The Information Commissioner's Office has warned organisations that they need to minimise the risk of mistakes, as the amount of losses reported tops 1,000.

The ICO claimed that staff need simple procedures on how to handle personal information with appropriate training to ensure the importance of securing it is fully understood. It also said that it is essential that the protection of people's personal information is part of organisations' culture and DNA.

An ICO report revealed that 254 breaches were as a result of information being disclosed in error, 307 were as a result of stolen data or hardware and 233 due to lost data or hardware.

A further 83 were due to a technical or procedural failure and 59 were lost in transit. A breakdown of companies revealed 305 incidents were recorded by the NHS, 288 in the private sector and 132 by local government. Only 81 incidents were the result of central government.

David Smith, deputy commissioner at the ICO, said: “We all know that mistakes can happen but, the fact is that human error is behind a high proportion of security breaches that have been reported to us. Extra vigilance is required so that people's personal information does not end up in the wrong hands.

“Organisations should have clear security and disclosure procedures that staff can understand, properly implement these and ensure that they are being followed by staff. Staff must be adequately trained not just in the value of personal information, but in how to protect it.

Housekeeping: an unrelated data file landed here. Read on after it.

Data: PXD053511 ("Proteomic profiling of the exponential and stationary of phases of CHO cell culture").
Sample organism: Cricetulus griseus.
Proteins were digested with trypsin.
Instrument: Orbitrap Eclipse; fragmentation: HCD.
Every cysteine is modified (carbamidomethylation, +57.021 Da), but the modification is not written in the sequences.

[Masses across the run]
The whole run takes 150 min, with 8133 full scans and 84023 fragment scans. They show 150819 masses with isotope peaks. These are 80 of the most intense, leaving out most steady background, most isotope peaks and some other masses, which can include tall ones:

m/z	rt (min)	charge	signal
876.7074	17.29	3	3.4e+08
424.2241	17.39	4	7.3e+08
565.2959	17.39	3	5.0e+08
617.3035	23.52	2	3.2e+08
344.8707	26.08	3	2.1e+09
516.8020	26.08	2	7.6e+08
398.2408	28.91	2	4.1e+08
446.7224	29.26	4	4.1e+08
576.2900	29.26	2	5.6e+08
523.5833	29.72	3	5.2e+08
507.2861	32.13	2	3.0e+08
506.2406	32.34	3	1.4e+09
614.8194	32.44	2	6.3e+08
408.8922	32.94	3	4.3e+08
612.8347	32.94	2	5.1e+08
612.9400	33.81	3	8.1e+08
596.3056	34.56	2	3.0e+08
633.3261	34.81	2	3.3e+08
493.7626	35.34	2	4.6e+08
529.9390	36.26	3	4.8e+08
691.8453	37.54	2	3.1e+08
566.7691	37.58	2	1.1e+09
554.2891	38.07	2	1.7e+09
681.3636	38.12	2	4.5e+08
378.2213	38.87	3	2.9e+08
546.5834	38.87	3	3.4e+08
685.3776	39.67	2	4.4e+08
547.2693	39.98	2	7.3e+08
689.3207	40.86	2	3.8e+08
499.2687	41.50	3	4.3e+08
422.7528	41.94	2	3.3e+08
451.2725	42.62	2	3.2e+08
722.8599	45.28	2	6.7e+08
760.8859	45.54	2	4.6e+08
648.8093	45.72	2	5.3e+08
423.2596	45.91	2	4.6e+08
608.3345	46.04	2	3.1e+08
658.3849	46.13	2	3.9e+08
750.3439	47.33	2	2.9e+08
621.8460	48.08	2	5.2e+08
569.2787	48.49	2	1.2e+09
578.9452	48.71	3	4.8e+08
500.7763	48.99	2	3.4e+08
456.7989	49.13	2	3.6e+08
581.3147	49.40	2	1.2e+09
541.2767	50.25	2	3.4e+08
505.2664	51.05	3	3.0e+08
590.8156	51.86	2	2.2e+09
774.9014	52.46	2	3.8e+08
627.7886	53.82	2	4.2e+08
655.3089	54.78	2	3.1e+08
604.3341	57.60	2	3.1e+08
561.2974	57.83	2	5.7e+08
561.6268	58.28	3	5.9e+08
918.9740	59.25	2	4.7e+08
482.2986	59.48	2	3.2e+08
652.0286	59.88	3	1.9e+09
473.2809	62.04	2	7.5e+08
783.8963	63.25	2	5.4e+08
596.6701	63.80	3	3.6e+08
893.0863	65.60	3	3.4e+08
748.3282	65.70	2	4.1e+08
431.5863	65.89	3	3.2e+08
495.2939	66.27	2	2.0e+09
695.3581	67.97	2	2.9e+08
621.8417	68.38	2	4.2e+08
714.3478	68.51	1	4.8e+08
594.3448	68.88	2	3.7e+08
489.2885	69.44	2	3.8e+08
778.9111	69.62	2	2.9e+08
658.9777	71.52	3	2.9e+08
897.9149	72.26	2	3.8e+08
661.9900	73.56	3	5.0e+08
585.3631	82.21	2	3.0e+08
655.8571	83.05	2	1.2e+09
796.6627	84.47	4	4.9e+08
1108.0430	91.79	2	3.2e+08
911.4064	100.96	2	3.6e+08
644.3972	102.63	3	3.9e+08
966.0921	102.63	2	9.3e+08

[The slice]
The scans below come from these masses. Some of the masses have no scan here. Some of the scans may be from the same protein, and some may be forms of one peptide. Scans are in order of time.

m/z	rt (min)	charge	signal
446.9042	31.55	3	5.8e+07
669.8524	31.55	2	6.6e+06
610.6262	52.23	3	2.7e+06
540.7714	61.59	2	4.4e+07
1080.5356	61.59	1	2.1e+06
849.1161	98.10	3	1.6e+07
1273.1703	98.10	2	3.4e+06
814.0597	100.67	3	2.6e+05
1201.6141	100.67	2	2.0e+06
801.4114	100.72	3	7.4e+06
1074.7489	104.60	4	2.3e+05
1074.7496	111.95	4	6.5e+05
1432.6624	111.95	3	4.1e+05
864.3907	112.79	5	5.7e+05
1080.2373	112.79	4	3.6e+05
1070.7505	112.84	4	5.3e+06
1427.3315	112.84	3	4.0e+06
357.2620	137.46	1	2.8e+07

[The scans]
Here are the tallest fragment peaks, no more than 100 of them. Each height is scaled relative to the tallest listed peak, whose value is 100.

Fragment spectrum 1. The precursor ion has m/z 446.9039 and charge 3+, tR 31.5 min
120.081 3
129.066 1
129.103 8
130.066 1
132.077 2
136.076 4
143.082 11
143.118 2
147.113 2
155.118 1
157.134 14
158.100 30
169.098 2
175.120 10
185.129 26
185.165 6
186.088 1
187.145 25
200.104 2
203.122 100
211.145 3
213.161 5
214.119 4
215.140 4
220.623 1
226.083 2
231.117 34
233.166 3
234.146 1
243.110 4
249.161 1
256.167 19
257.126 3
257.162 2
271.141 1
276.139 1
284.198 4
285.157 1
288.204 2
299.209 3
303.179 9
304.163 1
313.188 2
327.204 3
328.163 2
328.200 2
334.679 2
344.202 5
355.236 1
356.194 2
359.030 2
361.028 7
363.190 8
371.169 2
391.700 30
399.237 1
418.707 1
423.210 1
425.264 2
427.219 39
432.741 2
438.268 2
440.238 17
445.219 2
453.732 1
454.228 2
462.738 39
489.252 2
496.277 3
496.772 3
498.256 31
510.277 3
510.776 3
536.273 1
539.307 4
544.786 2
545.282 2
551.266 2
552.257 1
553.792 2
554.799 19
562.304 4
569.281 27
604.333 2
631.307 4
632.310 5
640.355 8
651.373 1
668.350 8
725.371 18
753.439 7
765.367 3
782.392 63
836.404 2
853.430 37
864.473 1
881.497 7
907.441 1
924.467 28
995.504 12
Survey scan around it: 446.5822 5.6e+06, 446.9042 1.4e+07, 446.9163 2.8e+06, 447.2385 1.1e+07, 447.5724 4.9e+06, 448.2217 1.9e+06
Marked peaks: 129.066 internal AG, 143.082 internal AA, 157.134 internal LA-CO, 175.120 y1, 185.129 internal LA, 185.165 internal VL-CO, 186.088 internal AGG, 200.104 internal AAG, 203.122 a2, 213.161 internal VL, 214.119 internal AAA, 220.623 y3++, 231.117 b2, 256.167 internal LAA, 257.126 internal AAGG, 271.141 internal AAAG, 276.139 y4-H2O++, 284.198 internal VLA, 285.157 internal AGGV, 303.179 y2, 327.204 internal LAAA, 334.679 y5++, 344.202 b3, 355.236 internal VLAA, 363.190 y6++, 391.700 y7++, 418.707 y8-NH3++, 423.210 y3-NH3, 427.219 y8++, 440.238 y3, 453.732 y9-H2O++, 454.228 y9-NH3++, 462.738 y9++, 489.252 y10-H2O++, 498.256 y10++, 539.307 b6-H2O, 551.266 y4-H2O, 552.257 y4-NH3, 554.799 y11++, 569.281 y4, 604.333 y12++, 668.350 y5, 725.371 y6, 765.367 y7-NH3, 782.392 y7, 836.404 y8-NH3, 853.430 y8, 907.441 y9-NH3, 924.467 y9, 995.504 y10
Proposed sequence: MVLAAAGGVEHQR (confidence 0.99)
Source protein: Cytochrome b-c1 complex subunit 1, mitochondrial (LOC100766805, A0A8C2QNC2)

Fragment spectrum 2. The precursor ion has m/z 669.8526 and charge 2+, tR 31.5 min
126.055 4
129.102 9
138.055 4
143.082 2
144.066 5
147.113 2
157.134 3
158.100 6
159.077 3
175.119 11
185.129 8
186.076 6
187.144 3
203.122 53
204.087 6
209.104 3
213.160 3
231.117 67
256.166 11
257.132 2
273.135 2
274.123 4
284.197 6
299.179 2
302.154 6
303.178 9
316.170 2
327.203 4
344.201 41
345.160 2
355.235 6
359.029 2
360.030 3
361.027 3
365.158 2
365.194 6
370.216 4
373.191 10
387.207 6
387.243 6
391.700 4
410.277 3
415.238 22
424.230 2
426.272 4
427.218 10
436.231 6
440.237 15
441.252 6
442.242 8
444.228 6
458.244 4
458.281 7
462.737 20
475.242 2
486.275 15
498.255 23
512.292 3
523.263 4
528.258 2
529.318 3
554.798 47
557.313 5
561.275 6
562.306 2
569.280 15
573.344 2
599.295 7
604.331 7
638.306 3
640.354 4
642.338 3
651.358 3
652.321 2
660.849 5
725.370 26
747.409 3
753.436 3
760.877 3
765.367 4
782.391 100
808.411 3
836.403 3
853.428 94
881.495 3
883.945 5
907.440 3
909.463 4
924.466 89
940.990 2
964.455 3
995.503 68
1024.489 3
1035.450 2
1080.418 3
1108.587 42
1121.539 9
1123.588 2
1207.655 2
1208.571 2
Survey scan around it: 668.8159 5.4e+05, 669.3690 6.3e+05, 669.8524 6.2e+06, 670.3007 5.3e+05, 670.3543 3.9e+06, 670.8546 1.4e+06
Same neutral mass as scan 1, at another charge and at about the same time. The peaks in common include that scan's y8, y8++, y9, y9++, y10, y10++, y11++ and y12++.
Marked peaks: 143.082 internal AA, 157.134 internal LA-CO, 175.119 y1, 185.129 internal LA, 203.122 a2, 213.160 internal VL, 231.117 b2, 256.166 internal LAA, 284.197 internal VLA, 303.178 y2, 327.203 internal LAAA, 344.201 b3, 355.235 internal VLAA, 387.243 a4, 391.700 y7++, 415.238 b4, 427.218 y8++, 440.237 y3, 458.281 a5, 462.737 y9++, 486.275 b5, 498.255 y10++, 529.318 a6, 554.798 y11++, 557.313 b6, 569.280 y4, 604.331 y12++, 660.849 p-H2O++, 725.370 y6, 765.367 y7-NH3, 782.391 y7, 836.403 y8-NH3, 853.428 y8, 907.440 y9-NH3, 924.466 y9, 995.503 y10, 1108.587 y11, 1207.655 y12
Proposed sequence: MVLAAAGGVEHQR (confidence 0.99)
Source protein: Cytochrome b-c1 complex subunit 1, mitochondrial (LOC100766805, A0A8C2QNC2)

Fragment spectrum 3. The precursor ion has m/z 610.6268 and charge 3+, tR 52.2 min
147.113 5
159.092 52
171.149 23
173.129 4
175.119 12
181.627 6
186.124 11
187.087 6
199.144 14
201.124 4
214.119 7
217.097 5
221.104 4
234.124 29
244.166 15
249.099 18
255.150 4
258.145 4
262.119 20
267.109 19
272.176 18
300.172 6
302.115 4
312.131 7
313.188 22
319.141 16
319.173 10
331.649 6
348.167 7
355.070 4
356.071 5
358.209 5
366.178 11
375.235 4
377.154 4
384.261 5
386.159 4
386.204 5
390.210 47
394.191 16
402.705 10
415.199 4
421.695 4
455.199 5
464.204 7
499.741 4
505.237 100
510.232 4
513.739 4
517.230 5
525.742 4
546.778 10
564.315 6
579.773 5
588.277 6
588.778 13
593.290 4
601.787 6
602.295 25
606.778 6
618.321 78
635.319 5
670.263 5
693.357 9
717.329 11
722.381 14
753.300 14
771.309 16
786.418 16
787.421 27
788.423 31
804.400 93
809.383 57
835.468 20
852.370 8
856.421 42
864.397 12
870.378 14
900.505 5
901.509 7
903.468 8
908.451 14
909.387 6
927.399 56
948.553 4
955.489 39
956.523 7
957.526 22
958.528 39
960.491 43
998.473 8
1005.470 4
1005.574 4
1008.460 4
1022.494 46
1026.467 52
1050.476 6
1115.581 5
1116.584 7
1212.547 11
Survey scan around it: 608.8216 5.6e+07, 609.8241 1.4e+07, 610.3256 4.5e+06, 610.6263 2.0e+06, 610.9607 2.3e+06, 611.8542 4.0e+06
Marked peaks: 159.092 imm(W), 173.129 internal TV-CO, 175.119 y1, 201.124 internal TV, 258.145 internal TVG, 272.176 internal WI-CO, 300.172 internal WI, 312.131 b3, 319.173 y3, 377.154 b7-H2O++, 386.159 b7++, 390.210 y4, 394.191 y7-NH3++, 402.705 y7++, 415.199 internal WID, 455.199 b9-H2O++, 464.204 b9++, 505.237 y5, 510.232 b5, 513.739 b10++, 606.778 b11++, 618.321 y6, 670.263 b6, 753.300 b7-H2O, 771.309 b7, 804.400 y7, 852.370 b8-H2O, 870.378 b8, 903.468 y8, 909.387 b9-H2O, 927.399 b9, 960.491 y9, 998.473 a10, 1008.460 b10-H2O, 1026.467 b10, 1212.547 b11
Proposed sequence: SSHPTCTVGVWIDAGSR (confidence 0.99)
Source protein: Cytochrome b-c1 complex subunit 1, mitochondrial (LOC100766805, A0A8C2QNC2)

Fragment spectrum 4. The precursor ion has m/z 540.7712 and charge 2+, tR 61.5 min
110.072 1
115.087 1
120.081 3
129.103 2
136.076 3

“We are keen to work with organisations to prevent breaches happening in the first place and to help ensure that things are put right when they do go wrong.”

The announcement comes after the private financial details of up to 50,000 people were mistakenly sent out in the post by HM Revenue & Customs (HMRC). BBC News reported that claimants were sent their annual tax credit award notice, along with personal details of other claimants, with one recipient receiving the bank sort code and the last four digits of the bank account number of another claimant.

The HMRC said it would be apologising to all the people affected. A spokesperson said: “Unfortunately an error has occurred in one of the tax credits print runs causing some customer information to be wrongly formatted.

“Investigations are underway to identify the cause of the problem and we will be contacting affected customers in writing this week, apologising and providing a corrected award notice. An initial analysis shows that ID theft could not result from this printing error.”

Chris McIntosh, CEO of the Stonewood Group, said: “At the moment, organisations can say that they are putting into effect firm policies to protect data. However, this report shows that unless they actually match this with positive action they will be doing nothing more than shifting the burden of responsibility onto employees, rather than providing any actual progress.

“It is not enough for governments and other bodies to just insist, for example, that data is not stored on an unencrypted device. It will be interesting to see what reaction there is to this report. It may help serve as an example and spur organisations that have been dragging their heels to finally implement watertight encryption and data protection policies and technology, protecting themselves without simply passing the buck onto their workers.”